Deterring Cheating in Proctored Exams with Respondus Lockdown Browser

This December, faculty may view a one hour training session on how to use Respondus Lockdown Browser to deter cheating on tests delivered through Blackboard. Please note that Respondus Lockdown Browser is a software program that is meant to be used in proctored classroom environments only.

Instructor Training for LockDown Browser & Respondus Monitor: Prevent Cheating During Online Exams

DATE & TIME SIGN UP
Thurs. December 15th
12 PM – 1 PM
Click here to register and view on your own computer.
Wed. January 11th
1PM – 2PM
Click here to register and view on your own computer.
Thurs. January 19th
2PM – 3PM
Click here to register and view on your own computer.

To help faculty identify more robust, effective strategies to deter cheating in online tests, we strongly recommend that faculty review these resources:

Blackboard Webinar Recording: Why Can They Print? A Conversation About Online Testing

Faculty concerned about cheating in online testing are encouraged to view the recording and PowerPoint presentation of this excellent discussion by Blackboard BITS presenters Corrie Bergeron and Kevin Lowey. In this one hour webinar, you will review why anti-cheating technologies are ineffective, test design best practices, and pedagogical strategies to discourage cheating.

BITS-Webinar

Blackboard Webinar: Why Can They Print? A Conversation About Online Testing

BITS-Webinar

Faculty concerned about cheating in online testing are encouraged to attend this free 1-hour webinar made available by the Blackboard Innovative Teaching Series program.

To attend the webinar, come to the Faculty Innovation Center on Thursday April 21st from 1-2 PM (CT) in room M201A or use the registration link below to view the webinar on your own computer.

Register for the Webinar Here

 

 

 

Discouraging Cheating in Online Tests

In online courses, where a student completes a test off-campus without instructor supervision, online tests must be considered as open-book tests because students often have access to a wide variety of information resources. Furthermore, students with a mobile device would still be able to take pictures of the test questions as displayed on the computer monitor.

Although instructors may enable Respondus Lockdown Browser protections on a test in Blackboard to prevent students from printing a test, this software is meant to be used in proctored classroom environments only.

Faculty concerned about cheating in online testing are encouraged to consider these more effective countermeasures when creating their tests in Blackboard:

  • Create a large pool of test questions (100 or more) and design the test to pull random questions from the pool. That way, no two students will have the same test questions or questions in the same order.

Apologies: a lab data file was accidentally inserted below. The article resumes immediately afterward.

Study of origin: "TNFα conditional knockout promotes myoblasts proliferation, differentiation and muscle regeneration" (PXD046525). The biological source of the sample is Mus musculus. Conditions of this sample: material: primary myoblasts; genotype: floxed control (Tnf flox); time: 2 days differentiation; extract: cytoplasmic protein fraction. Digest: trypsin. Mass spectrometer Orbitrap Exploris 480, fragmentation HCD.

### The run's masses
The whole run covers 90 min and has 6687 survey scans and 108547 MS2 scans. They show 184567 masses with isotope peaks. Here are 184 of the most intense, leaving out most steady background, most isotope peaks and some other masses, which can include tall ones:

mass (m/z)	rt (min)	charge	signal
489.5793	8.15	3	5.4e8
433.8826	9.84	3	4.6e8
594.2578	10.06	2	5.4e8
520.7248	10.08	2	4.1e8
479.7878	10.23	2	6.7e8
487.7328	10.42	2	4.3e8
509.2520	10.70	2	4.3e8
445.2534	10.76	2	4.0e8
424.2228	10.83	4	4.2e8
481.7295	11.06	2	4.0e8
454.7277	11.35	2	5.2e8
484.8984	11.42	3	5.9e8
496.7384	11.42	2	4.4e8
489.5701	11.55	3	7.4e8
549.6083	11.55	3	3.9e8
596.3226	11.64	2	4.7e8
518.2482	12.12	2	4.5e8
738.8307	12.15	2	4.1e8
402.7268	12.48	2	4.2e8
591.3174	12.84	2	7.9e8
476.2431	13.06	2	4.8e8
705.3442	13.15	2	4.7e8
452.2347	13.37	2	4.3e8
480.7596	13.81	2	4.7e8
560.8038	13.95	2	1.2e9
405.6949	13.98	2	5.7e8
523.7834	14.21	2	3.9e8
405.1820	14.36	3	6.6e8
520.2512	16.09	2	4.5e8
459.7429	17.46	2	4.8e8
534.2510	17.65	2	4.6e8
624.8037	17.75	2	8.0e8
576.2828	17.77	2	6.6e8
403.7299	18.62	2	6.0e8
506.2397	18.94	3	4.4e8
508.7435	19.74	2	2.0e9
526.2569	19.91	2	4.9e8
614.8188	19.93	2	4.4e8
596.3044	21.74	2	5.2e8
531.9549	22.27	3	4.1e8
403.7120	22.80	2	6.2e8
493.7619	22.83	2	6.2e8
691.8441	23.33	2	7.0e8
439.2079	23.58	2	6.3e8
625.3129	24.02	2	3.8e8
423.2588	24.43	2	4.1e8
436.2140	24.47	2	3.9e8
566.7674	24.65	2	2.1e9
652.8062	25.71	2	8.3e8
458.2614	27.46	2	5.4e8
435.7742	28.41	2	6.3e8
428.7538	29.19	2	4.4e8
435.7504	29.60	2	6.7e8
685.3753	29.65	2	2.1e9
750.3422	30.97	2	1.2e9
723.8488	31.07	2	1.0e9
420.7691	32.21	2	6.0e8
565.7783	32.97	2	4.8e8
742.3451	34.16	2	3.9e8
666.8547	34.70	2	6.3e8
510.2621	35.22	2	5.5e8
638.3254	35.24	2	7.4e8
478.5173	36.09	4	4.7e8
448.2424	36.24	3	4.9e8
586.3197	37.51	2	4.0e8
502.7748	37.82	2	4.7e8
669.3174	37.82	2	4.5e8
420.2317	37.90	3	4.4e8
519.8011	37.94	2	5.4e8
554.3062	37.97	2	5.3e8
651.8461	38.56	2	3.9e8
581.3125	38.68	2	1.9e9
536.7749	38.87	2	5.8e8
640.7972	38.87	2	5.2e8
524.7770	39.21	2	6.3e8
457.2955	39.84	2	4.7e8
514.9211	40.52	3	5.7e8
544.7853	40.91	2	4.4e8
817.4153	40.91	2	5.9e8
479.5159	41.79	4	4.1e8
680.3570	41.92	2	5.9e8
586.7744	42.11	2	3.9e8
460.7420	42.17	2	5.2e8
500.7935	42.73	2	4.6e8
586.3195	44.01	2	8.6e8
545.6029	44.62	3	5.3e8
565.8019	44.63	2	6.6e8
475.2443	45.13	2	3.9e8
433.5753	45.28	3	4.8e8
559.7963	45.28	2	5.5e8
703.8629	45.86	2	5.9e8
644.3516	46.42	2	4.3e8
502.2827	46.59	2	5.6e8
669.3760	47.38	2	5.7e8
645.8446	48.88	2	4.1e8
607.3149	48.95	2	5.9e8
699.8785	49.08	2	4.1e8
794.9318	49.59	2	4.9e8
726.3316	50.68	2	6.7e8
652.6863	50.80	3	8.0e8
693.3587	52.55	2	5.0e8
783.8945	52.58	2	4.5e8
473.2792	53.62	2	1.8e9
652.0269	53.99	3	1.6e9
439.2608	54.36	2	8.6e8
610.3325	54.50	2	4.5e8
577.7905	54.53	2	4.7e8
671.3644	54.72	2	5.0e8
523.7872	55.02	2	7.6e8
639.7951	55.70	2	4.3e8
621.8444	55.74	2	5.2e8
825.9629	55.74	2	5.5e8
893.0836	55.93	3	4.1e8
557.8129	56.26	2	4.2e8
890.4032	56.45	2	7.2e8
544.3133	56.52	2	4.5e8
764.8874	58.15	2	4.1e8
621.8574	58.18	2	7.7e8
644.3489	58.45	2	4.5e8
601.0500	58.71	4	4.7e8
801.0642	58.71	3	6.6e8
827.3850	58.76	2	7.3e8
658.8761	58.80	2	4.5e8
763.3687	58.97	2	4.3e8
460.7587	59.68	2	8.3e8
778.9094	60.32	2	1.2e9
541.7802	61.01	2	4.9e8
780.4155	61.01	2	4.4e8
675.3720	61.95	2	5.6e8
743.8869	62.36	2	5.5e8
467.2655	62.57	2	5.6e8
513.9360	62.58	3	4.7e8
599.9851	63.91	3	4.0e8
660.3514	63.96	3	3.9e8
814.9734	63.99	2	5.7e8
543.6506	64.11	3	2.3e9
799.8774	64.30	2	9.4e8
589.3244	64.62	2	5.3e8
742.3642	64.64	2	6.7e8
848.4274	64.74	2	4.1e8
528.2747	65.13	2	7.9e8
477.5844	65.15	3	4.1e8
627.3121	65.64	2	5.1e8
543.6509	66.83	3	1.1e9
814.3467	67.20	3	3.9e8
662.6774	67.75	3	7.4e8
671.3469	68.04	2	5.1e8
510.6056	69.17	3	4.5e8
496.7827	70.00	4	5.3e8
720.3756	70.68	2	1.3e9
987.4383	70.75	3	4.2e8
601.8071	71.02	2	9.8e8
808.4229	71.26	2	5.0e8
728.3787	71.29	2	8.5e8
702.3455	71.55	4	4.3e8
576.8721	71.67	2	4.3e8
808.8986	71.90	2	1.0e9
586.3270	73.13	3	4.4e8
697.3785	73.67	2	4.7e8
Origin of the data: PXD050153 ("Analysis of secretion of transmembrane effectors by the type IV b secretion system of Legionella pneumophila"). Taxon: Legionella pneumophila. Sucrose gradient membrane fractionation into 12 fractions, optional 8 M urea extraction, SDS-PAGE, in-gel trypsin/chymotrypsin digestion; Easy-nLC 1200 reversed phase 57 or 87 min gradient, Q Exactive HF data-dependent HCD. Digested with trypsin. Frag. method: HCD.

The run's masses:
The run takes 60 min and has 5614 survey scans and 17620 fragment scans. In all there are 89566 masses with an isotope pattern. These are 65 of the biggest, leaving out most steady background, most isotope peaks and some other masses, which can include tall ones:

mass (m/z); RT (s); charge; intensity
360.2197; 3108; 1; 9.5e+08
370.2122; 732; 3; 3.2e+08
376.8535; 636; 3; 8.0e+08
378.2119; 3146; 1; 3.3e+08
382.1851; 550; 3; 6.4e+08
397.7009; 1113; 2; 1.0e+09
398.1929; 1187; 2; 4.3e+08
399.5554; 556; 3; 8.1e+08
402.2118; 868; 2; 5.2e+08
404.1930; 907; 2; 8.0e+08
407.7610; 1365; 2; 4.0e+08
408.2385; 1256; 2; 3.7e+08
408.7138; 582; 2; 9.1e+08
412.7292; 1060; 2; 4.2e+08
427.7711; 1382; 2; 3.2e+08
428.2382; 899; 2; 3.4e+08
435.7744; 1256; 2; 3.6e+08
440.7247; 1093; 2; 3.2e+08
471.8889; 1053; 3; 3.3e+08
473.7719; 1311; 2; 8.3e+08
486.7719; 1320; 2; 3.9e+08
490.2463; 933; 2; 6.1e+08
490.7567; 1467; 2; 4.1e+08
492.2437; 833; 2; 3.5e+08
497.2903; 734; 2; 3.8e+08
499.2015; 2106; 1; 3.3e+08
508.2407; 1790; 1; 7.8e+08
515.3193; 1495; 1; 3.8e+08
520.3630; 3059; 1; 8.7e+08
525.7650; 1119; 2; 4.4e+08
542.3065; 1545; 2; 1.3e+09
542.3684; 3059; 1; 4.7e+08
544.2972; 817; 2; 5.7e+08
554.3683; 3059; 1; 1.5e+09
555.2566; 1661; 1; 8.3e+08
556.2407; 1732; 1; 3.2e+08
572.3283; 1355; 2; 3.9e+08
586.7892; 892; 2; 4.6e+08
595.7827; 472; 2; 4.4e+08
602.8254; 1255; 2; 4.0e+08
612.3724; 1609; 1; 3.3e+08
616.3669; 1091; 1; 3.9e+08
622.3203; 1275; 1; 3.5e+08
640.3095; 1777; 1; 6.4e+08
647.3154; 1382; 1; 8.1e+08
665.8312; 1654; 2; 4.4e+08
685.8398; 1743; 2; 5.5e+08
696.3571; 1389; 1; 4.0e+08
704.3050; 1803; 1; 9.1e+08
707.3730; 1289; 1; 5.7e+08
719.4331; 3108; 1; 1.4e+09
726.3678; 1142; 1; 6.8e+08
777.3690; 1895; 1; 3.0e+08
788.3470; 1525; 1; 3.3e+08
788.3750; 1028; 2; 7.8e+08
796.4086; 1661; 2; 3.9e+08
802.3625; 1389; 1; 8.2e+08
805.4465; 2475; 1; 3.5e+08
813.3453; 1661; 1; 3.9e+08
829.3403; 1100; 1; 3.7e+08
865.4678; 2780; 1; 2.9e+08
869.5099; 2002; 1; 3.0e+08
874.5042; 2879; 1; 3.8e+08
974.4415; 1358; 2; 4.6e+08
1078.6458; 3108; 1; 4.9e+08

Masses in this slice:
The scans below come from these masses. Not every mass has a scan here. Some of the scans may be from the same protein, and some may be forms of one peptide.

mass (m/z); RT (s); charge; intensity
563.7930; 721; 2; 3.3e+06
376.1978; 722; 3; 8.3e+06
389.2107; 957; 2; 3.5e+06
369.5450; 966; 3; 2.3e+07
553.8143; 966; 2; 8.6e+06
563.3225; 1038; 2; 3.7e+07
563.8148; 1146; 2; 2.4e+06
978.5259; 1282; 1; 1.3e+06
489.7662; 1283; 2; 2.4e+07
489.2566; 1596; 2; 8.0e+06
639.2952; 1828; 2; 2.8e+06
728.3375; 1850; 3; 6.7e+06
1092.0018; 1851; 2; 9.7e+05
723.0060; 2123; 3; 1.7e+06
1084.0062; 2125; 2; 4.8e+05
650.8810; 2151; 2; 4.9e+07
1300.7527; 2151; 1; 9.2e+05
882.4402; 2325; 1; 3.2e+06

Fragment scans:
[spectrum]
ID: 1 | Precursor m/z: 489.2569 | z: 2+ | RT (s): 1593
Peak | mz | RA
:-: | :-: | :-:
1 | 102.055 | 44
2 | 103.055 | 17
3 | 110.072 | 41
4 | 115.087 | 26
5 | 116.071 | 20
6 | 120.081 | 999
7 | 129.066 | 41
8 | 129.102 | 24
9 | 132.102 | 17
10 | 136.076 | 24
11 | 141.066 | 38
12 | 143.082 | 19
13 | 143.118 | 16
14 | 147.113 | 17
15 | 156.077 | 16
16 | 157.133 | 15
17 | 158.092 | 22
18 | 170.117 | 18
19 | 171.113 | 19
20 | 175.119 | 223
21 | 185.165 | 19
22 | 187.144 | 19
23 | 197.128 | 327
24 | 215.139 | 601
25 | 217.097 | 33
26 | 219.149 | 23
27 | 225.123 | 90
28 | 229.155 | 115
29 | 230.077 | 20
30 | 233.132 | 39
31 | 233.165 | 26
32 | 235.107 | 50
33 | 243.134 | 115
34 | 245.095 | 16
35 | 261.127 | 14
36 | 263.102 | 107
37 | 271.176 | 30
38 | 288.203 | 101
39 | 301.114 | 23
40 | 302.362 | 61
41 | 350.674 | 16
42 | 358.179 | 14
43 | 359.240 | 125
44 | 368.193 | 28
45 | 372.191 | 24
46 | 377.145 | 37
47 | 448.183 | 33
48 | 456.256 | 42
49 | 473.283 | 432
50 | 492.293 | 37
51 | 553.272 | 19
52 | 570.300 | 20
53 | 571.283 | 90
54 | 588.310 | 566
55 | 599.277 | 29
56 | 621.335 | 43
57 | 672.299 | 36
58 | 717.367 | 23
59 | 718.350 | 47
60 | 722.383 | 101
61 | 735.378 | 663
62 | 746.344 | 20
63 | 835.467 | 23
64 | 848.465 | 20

• When deploying a test to a course, select the “Set Timer” and “Auto-Submit” options to limit the amount of time students have to complete the test once opened. Once the test session reaches its end, the student’s test attempt will automatically submit itself.  This technique assumes that students who are prepared for the test will be able to complete it within the constraints of the timed session, but please remember to advise students of the time restraints so that they may plan accordingly.
  • To discourage students who have completed a test from sharing correct answers with classmates who have not taken the test, set the test’s feedback options to display only the student’s test score after submission.  After all students have been graded, you may edit the test’s Test Options to show students their submitted answers, correct answers, and feedback.
  • Update or add new test questions to your pools each time you teach the course so that your tests will be different each year. This is an important countermeasure to students sharing the test questions and answers that they recall from memory with new students.

To review how to build a test in Blackboard, watch the videos in this training playlist

Using Blackboard’s Item Analysis to Evaluate Online Test Question Effectiveness

If you have created and deployed online tests in your courses in Blackboard, you can collect and check statistics on your students’ overall test performance and performance on questions through the Item Analysis tool.  Through Item Analysis, you can determine the effectiveness of test questions and whether questions are good discriminators of student knowledge. To learn more, please watch Blackboard’s video and review the provided resources.

Resources